“It’s time for a new era at Coles”. That was the promise made by Coles CEO Stephen Cain as he delivered an uninspiring first half profit result for Coles on Tuesday.
Using the following chart, he pointed to Coles success in lifting earnings by 125% between 2009 and 2016. Investment in management, stores and brand drove sales growth (red line) and with it, earnings growth. Since 2016, earnings growth has been in decline, mainly due to intense industry competition, but also because Coles sales performance has been ordinary (red line for comparable store sales growth).
Cain wants to turn Coles around and drive sales growth.
He says he will do this through a “strategic refresh”, which includes a “fresh tomorrow” strategy for supermarkets, making life easier for customers, executing faster, efficiency programs to simplify the business and offset inflation, investment in automation and digital, and “winning together” sustainably with supplier and communities.
But the market didn’t buy this (which to be honest, could have been a strategy for almost any company), and Coles shares have fallen by 9% from $12.59 to $11.37 since the result was announced.
The market didn’t like that earnings continued to fall in the half, down by 5.8% to $733m. Adding to this was news that Coles was beaten in the sales war by competitor Woolworths, reporting same store sales growth in the December quarter of 1.5% compared to Woolworth’s 2.7%. While Coles can boast that it has delivered 45 consecutive quarters of comparable sales growth, the only quarter it has beaten Woolworths was the September quarter this year when Woolworths got badly caught up in the plastic bag fiasco and Coles ran its “little creatures” promotion.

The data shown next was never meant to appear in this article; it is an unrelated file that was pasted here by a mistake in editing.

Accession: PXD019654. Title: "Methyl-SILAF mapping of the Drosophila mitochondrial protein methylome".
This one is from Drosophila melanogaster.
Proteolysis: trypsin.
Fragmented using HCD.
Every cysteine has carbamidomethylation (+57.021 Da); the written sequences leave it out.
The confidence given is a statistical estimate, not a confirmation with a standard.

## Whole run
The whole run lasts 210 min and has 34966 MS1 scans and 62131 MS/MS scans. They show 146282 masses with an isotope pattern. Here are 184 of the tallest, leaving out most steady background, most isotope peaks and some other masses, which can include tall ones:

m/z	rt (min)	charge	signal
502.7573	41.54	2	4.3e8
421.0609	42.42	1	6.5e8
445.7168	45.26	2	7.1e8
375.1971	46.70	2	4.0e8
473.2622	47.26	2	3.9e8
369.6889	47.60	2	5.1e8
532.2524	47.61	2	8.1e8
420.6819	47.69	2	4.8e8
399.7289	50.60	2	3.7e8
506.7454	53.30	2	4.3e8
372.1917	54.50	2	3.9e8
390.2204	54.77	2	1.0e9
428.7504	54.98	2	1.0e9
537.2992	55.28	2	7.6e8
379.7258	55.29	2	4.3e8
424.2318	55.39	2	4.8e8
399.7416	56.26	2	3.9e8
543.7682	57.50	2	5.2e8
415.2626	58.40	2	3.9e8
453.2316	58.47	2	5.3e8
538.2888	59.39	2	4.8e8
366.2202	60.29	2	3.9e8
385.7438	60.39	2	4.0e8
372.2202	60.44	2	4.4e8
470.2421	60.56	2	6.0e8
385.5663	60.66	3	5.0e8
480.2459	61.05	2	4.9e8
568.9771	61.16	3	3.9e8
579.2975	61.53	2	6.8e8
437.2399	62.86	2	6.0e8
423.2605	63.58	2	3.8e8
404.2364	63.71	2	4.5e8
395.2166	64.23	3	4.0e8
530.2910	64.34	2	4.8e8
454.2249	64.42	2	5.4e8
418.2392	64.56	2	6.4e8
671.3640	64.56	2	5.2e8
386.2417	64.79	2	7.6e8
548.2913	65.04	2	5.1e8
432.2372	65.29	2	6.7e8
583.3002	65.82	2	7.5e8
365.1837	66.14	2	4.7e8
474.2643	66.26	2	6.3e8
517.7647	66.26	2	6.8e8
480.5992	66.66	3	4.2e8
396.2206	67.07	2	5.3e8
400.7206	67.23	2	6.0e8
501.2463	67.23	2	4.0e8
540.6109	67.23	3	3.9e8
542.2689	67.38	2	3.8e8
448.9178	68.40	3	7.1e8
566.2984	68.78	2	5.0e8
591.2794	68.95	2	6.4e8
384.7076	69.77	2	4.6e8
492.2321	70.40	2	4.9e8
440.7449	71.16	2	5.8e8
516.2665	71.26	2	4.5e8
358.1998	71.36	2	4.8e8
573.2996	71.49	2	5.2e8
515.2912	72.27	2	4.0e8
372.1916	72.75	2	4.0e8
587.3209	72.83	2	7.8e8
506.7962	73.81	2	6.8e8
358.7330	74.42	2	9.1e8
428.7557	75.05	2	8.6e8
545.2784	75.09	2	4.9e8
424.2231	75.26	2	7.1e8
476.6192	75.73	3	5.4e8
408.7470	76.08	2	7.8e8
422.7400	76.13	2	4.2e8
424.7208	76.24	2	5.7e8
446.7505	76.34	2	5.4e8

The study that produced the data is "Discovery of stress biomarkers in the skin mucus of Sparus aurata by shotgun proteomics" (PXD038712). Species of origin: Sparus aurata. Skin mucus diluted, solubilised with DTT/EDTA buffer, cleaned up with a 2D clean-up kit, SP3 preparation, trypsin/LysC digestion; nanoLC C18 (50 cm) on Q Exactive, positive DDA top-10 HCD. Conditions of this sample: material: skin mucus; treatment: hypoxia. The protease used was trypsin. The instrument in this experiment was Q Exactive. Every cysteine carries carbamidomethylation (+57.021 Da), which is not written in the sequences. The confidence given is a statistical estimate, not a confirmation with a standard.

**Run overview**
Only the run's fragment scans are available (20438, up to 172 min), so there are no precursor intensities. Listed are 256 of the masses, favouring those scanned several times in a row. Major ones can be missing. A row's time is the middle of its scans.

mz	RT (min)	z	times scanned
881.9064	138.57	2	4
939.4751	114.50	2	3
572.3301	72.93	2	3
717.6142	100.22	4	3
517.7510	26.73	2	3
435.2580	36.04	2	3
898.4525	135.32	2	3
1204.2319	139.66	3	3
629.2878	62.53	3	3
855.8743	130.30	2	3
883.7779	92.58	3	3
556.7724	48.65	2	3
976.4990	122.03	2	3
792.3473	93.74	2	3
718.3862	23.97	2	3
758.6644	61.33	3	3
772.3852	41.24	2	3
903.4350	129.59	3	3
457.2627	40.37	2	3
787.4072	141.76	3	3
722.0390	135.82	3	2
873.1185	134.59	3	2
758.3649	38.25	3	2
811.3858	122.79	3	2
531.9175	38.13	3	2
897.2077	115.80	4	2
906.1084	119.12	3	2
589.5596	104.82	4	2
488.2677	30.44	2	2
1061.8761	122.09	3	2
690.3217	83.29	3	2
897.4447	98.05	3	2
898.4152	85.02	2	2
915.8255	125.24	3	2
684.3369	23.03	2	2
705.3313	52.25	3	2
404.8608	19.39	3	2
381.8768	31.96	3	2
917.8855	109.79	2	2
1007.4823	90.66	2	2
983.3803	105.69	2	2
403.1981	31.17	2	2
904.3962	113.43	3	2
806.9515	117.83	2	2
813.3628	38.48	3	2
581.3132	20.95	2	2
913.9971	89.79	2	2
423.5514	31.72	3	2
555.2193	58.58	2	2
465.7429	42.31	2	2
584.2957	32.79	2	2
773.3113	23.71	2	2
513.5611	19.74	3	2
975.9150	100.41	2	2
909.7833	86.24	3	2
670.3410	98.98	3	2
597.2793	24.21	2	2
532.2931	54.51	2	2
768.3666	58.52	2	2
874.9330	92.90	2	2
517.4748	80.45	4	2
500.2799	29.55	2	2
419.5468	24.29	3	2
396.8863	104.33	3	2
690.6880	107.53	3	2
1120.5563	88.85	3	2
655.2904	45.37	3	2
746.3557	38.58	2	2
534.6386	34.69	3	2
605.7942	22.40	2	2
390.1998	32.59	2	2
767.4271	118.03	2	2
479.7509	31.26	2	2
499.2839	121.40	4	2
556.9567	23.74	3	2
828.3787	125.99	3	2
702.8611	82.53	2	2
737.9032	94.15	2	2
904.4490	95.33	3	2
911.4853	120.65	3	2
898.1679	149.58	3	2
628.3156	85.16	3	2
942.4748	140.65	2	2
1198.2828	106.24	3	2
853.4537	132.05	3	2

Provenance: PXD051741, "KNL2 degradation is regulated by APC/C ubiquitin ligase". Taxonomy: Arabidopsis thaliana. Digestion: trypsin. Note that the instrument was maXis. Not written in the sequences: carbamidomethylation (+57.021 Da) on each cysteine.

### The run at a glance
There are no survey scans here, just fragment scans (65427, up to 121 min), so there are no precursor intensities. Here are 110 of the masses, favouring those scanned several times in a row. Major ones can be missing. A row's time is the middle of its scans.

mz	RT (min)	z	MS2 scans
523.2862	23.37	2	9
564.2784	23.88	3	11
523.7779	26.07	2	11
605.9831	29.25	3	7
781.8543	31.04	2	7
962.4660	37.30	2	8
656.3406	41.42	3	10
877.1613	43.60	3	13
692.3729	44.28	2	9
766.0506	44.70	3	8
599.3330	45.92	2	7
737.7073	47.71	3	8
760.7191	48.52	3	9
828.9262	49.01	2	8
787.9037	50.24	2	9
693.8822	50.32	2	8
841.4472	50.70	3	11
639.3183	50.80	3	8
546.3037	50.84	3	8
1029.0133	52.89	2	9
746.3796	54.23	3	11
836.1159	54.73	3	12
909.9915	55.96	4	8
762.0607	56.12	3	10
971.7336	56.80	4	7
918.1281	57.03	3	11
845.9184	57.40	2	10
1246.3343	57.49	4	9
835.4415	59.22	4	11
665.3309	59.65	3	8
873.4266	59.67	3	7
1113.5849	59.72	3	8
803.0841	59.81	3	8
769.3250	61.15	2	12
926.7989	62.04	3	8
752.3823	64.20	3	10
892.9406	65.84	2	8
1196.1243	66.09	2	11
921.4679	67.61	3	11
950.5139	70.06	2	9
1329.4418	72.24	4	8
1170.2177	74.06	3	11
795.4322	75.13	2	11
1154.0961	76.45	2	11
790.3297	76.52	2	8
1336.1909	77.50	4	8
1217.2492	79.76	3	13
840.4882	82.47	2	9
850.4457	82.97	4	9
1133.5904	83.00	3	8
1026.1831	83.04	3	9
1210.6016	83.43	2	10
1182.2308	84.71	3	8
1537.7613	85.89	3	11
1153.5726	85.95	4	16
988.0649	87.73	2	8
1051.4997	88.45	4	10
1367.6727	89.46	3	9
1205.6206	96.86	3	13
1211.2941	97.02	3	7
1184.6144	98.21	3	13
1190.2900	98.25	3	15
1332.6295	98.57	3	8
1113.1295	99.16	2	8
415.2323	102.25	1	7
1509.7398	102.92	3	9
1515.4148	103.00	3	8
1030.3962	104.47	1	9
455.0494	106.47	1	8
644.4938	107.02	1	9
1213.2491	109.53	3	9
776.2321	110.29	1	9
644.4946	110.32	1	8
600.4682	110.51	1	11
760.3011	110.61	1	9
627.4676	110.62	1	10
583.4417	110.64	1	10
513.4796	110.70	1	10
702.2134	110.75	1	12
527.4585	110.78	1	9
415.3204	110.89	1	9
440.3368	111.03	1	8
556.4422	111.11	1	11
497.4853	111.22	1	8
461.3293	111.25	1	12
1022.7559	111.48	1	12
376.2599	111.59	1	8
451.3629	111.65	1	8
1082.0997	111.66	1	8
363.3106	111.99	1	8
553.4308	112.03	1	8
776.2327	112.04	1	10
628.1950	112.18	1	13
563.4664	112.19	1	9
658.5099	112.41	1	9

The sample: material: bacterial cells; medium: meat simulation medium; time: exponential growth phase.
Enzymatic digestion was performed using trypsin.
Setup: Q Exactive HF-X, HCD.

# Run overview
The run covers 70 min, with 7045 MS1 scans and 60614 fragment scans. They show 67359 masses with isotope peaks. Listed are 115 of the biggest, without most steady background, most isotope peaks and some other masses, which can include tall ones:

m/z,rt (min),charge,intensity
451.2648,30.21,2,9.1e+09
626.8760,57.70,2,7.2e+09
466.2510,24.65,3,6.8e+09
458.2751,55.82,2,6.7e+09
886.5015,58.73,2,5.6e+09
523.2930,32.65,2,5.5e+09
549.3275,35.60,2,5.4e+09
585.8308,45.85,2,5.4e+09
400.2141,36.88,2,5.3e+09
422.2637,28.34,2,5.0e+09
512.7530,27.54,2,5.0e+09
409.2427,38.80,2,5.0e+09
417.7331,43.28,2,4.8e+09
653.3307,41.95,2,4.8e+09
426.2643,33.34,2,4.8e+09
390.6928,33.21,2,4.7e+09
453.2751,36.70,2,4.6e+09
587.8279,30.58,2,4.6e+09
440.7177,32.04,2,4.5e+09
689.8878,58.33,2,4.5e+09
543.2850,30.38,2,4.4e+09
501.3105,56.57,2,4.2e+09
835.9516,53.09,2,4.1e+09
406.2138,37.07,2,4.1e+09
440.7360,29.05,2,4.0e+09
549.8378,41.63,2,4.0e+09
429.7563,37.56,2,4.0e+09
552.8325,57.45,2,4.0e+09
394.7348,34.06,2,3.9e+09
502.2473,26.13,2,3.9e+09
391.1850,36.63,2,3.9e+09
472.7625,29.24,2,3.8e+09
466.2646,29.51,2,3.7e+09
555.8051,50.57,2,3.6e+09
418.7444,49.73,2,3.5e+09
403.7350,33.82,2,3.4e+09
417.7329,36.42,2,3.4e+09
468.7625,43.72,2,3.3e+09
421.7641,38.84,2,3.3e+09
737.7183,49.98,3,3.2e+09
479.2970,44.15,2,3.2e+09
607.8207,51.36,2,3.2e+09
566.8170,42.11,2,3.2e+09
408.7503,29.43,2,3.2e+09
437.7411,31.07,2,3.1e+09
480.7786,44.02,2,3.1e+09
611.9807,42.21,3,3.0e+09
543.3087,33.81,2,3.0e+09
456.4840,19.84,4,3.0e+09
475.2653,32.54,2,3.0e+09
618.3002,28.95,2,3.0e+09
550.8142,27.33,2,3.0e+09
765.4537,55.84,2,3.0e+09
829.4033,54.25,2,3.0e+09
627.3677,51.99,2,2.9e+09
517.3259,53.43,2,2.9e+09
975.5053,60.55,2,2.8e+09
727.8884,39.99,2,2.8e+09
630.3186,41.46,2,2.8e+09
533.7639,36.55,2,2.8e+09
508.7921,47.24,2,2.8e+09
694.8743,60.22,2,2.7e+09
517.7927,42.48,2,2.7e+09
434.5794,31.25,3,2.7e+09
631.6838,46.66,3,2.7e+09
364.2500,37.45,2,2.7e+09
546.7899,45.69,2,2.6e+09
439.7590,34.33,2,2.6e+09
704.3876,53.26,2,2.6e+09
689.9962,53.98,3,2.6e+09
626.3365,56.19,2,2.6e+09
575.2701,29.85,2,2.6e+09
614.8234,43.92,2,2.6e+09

In supermarkets, the EBIT margin (earnings as a percentage of gross sales) declined by 0.12% from 3.8% to 3.7% as expense headwinds grew. The cost of doing business rose by 0.27% to 20.4%. Demonstrating that Woolworths has the lead not just in sales but how it manages its business and supply chain, it reported an EBIT margin for Australian food of 4.7%, an increase of 0.08%.
On the back of an improved margin and product mix, Coles liquor division grew EBIT by 7.0% to $85m. An upside for Coles going forward will be the new alliance agreement with Viva Energy (who supply petrol to the Coles branded service stations and Coles Express). Coles will no longer have direct exposure to retail fuel price movements but rather receive a commission on fuel volumes achieved. Coles is positioning Express to be Australia’s leading convenience retailer.
What do the brokers say
The major brokers had been a touch bullish on Coles, seeing it as undervalued compared to rival Woolworths. Following the somewhat disappointing result, most cut their target price and lowered their earnings forecasts for FY19 and FY20. The consensus target price slipped to $11.92, a 4.9% premium to Wednesday’s closing price of $11.37. Ord Minnett downgraded its rating from “hold” to “lighten”.
The following table from FN Arena show individual recommendations and target prices, with the latter ranging from a high of $13.40 (Citi) to a low of $10.84 (Credit Suisse).
The brokers have Coles trading on a multiple of 19.4 times FY19 earnings and 17.4 times FY20 earnings. Coles won’t be paying its maiden dividend until September 19, which will cover the period after the Wesfarmers demerger from 28 November 18 to 30 June 19. It is targeting a payout ratio of 80-90%. For the next full year (FY 20), the brokers forecast total dividends of 55.6c which puts Coles on a forecast yield of 4.9%.
I haven’t bought the story that Coles is the classic demerger story and that set free of “big brother” Wesfarmers, Stephen Cain and his team will magically work wonders (see https://www.switzer.com.au/the-experts/paul-rickard/would-you-buy-or-sell-coles-right-now/) . And I also can’t see a “new era dawning for Coles”. This is a super competitive industry, and with the discount supermarket operators (Aldi, Costco and Kaufland) aggressively expanding, life is going to remain pretty tough for both Woolworths and Coles. Growing sales, margin and earnings will be challenging.
But every stock has its price and Coles, at the right price, offers investors a high dividend yield with a relatively high degree of earnings certainty. Not quite an annuity, but close.
Buy at $11.00. Sell around $13.00.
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